Father of shooting victim finds solace in officer

By Sadie Gurman
Associated Press

EVERGREEN, Colo. (AP) — Ian Sullivan visits his daughter’s grave on her birthday every year since a gunman burst into a crowded Colorado movie theater and shot the 6-year-old as she sat with her mother in the third row.

And every year he finds a birthday card, put there by the man who was with Veronica when Sullivan wishes he could have been: The police officer who carried the dying girl out of the theater in his arms.

Sullivan’s is one of the many horror stories that emerged from the Century 16 movie theater in Aurora, in suburban Denver, where James Holmes killed 12 people, including Veronica, and injured 70 others in July 2012.

Since then, survivors have been trying to reconstruct their lives, finding comfort in each other or seeking a higher purpose. A couple, wounded, got married. A father who lost his son became a gun control advocate. Others turned to faith.

Sullivan, 28, cut his ties to many of those who were closest to him before the attack, retreating to a home in Colorado’s mountains. A lifeline has been the police officer whom he only knows by his first name, Mike.

The officer, Mike Hawkins, declined to comment, citing a judge’s gag order barring anyone — defense attorneys, officers, prosecutors, witnesses — from talking to the news media about the case. The officer still checks in on Sullivan with texts on the days that are the hardest — holidays, the birthday, Sullivan said.

“It’s not so much all he was able to tell me, but more so the understanding that I was not alone,” he said.

Veronica was born when Sullivan was 19. He said he had been far from a perfect teenager, getting into trouble with the law. He and Veronica’s mother, Ashley Moser, weren’t necessarily ready for the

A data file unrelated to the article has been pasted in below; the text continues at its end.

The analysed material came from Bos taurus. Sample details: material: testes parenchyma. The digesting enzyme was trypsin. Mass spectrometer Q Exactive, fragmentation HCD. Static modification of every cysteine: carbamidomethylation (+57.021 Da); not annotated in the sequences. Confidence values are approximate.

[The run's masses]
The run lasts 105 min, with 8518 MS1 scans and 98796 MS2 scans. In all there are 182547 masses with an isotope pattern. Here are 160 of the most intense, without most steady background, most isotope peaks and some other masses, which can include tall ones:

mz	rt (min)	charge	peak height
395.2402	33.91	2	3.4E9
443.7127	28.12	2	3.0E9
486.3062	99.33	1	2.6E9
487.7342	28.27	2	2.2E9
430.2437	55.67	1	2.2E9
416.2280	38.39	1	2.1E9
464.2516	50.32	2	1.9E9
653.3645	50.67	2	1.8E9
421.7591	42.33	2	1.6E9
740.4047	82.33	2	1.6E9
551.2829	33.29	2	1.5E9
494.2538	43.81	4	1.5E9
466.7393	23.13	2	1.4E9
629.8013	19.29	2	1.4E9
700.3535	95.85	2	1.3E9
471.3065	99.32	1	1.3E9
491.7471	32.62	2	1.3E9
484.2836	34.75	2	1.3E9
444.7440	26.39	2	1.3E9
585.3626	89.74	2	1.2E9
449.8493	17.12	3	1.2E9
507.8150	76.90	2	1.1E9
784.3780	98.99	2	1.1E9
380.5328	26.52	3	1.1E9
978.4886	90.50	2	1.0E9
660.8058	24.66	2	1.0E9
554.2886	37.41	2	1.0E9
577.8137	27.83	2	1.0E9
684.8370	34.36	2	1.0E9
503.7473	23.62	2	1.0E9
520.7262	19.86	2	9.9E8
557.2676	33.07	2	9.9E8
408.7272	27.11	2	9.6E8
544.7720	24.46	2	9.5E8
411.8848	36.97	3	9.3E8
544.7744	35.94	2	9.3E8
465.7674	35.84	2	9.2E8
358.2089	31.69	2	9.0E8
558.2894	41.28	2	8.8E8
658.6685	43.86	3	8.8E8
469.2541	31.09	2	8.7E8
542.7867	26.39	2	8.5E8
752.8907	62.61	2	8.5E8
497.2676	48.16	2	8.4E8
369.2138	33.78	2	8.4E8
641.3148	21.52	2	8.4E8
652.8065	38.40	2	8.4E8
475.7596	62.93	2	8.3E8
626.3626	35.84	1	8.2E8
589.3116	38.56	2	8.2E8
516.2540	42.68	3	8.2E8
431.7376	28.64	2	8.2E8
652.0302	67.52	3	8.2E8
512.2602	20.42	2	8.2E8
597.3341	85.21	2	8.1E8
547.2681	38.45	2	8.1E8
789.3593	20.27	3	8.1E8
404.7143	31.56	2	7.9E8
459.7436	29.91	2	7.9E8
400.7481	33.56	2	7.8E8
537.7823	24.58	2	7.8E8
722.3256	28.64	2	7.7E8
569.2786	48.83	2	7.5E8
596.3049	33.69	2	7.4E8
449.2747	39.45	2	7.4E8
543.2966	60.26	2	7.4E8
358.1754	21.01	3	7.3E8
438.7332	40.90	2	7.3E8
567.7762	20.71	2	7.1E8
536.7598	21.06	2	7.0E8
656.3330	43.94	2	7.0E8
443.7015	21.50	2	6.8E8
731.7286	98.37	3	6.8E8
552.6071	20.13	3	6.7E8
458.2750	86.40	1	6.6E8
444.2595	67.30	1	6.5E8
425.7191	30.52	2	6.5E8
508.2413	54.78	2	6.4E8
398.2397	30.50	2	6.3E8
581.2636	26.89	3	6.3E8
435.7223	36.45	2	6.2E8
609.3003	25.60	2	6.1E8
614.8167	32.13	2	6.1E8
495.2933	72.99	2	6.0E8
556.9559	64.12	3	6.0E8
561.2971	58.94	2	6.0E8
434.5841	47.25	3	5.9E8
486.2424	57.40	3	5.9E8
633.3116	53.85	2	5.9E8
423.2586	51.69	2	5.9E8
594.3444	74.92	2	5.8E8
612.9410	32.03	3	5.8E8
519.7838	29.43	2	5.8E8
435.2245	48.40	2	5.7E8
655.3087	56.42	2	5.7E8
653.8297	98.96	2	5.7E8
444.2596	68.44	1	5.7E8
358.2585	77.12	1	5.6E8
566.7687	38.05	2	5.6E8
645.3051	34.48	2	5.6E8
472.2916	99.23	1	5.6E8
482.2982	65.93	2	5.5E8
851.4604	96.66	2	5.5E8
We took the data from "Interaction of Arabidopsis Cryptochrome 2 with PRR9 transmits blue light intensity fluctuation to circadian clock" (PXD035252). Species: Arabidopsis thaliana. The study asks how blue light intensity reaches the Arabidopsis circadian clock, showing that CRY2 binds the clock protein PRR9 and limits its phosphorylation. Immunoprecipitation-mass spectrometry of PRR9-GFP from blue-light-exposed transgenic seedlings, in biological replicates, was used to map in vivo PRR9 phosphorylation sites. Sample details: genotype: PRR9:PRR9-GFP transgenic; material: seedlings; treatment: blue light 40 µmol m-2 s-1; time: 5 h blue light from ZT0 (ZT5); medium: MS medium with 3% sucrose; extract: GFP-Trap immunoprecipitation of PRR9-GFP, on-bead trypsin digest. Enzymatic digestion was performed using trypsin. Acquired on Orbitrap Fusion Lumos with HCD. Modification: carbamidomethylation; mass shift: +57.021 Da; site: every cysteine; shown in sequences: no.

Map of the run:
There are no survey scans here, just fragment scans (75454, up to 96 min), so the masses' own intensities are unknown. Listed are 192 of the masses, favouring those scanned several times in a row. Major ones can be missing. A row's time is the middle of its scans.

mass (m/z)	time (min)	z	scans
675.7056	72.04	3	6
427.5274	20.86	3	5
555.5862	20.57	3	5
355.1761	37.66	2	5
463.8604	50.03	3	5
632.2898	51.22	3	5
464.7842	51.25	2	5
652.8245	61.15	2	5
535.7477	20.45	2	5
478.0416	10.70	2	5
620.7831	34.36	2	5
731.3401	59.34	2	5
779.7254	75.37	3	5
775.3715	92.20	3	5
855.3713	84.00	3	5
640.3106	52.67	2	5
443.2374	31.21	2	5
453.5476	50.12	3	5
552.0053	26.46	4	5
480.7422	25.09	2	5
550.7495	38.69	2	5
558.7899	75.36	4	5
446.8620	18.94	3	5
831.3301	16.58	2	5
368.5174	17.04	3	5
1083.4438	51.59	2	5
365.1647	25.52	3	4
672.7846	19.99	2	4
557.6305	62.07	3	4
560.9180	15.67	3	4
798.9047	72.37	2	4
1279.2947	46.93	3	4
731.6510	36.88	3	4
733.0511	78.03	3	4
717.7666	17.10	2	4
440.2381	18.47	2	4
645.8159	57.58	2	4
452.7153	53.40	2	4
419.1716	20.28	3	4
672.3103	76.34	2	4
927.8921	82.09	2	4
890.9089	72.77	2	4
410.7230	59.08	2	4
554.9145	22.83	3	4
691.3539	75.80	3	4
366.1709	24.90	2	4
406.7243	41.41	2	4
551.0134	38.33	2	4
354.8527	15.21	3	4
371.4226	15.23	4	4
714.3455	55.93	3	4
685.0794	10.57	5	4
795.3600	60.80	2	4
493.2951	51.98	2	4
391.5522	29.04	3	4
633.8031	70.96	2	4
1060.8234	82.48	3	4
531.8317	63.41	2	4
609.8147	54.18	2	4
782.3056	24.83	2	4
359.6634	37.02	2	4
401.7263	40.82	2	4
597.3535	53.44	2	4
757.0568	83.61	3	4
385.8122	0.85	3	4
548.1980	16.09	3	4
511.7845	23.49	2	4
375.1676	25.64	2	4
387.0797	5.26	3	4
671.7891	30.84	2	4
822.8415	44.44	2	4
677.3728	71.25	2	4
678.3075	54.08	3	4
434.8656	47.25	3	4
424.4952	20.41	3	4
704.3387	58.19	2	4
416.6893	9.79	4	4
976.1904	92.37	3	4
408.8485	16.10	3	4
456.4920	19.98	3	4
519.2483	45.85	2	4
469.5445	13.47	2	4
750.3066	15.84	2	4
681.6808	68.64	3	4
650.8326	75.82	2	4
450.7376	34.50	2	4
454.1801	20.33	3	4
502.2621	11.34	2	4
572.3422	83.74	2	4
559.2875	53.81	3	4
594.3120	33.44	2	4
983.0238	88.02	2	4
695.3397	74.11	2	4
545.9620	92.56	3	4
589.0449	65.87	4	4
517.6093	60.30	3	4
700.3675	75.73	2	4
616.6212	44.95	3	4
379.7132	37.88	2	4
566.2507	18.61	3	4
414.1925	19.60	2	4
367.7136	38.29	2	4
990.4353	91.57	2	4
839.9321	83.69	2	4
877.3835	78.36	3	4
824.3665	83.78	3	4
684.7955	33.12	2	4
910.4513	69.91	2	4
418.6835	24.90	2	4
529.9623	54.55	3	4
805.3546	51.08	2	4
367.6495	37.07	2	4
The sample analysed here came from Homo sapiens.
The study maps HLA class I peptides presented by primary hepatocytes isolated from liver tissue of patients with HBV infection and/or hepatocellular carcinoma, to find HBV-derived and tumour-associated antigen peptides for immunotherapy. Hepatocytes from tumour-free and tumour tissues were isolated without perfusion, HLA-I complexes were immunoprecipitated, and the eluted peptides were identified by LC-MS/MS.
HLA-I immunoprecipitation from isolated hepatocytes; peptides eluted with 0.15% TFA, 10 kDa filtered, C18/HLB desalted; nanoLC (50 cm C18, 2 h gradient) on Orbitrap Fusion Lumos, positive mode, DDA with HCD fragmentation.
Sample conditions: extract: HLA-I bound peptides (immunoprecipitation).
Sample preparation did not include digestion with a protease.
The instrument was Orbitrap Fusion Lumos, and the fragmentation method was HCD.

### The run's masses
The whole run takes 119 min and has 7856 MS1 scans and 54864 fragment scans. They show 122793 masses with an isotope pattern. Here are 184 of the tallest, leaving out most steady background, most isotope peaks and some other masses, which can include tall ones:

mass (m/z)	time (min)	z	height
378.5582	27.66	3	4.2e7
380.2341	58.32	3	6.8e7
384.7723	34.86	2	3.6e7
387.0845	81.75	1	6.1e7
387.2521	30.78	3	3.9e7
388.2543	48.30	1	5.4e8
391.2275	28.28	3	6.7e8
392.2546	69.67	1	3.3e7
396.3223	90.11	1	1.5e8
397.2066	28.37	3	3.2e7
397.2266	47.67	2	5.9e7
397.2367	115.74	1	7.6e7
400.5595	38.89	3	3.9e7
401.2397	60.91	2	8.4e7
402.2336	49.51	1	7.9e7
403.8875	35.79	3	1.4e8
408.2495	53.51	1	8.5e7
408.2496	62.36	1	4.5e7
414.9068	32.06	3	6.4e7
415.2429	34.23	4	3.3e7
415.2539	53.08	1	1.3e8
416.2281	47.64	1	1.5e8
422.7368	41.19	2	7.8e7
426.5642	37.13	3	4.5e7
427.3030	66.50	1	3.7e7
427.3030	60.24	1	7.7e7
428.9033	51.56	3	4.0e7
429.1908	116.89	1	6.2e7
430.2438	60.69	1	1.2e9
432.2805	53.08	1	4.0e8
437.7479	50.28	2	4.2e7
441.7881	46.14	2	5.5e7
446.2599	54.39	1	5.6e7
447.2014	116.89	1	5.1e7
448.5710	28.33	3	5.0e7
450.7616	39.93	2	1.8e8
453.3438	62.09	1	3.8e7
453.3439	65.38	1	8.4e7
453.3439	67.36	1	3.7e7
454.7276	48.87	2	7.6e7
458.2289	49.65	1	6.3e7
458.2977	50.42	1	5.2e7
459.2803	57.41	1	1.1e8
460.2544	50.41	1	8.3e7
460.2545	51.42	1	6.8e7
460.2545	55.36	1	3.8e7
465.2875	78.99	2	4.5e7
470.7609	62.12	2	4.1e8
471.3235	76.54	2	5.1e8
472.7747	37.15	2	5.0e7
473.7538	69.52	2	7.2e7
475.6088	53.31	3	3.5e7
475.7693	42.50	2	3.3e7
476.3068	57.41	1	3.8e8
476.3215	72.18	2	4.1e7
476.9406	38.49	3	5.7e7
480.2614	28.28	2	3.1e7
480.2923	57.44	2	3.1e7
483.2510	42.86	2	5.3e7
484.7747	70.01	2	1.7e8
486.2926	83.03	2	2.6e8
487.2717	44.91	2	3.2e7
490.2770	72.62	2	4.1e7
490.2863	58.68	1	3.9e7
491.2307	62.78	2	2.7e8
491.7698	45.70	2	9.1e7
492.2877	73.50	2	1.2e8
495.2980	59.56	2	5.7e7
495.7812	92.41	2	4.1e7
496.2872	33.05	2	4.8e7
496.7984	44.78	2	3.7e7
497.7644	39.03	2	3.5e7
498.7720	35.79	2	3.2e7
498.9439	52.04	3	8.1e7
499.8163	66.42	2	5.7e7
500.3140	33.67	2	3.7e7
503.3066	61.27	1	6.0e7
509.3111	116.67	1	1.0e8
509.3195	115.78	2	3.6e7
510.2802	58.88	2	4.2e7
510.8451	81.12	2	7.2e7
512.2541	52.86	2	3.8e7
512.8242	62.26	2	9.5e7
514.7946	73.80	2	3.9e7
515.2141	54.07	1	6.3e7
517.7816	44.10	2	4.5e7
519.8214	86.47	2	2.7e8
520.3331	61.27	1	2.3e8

responsibility of parenting, he said.

But he was proud when he saw his newborn daughter. “It dramatically changed my life to have her,” he said.

The couple divorced when Veronica was 3, but he still saw her regularly. He reveled in their time outdoors. A high point came in May 2012, when she caught her first fish, a trout. She gutted it herself.

One recent afternoon in a cramped, basement computer room where he spends much of his time these days, he flipped through photos of her. Veronica holding a fish by the lure. On a sandy beach. In a race car. On the first day of kindergarten. She flashes a toothless grin beneath her sandy blonde hair and Hello Kitty earrings.

Upstairs in his kitchen, he pushed a button on a photo frame she gave him a month before she was killed, and her voice filled the room.

“I love you, Daddy,” she cooed, stumbling over a Father’s Day greeting.

To keep Veronica’s memory alive, he tries to do the things he used to do with her. He hikes. He skis. He works on cars — she used to hand him wrenches while he was under the chassis, he said.
He tries to stay busy to keep his mind from wandering into darker thoughts. It doesn’t always work.

“I wasn’t there to protect her,” he said.

Sullivan’s father, Robert Sullivan, said he encourages his son to talk and tries to listen. “What I notice is a very strong underlying anger and anguish that is going to be very difficult to overcome,” he said. “It’s going to forever alter him.”

Just after midnight on July 20, 2012, Sullivan fell asleep at his Denver studio apartment, exhausted after returning from one of the long-haul routes he drove as a trucker. Two hours later, he was awakened by his phone.

A relative of his ex-wife told him he needed to get to the hospital. Veronica was dying.

He arrived too late to say goodbye to his daughter. Her mother was paralyzed in the attack.

Days later, he asked a victim’s advocate to introduce him to the police officer who carried Veronica from the theater. They met at a police station in Aurora, not far from the shooting scene.

The officer told Sullivan that he, too, was a father. Sullivan said the officer told him that he thought he felt Veronica’s heartbeat as he carried her from the theater. Sullivan realizes what the officer probably felt was his own pulse, his heart racing.

“The most comforting thing for me was knowing he was a father himself. To know that he picked her up the same way he picks up his own kids and he carried her the same way he carries his own kids,” Sullivan said.

He told the officer the hardest part was feeling powerless and unable to protect his daughter.

“I know it took a lot out of him as well. I could see how much damage it had done to him,” he said.

Getting the sporadic text messages and seeing the birthday cards reminds him that someone else out there — who was with Veronica when he couldn’t be — is thinking about his pain.

“It helps to understand there’s still someone there who actually cares,” he said.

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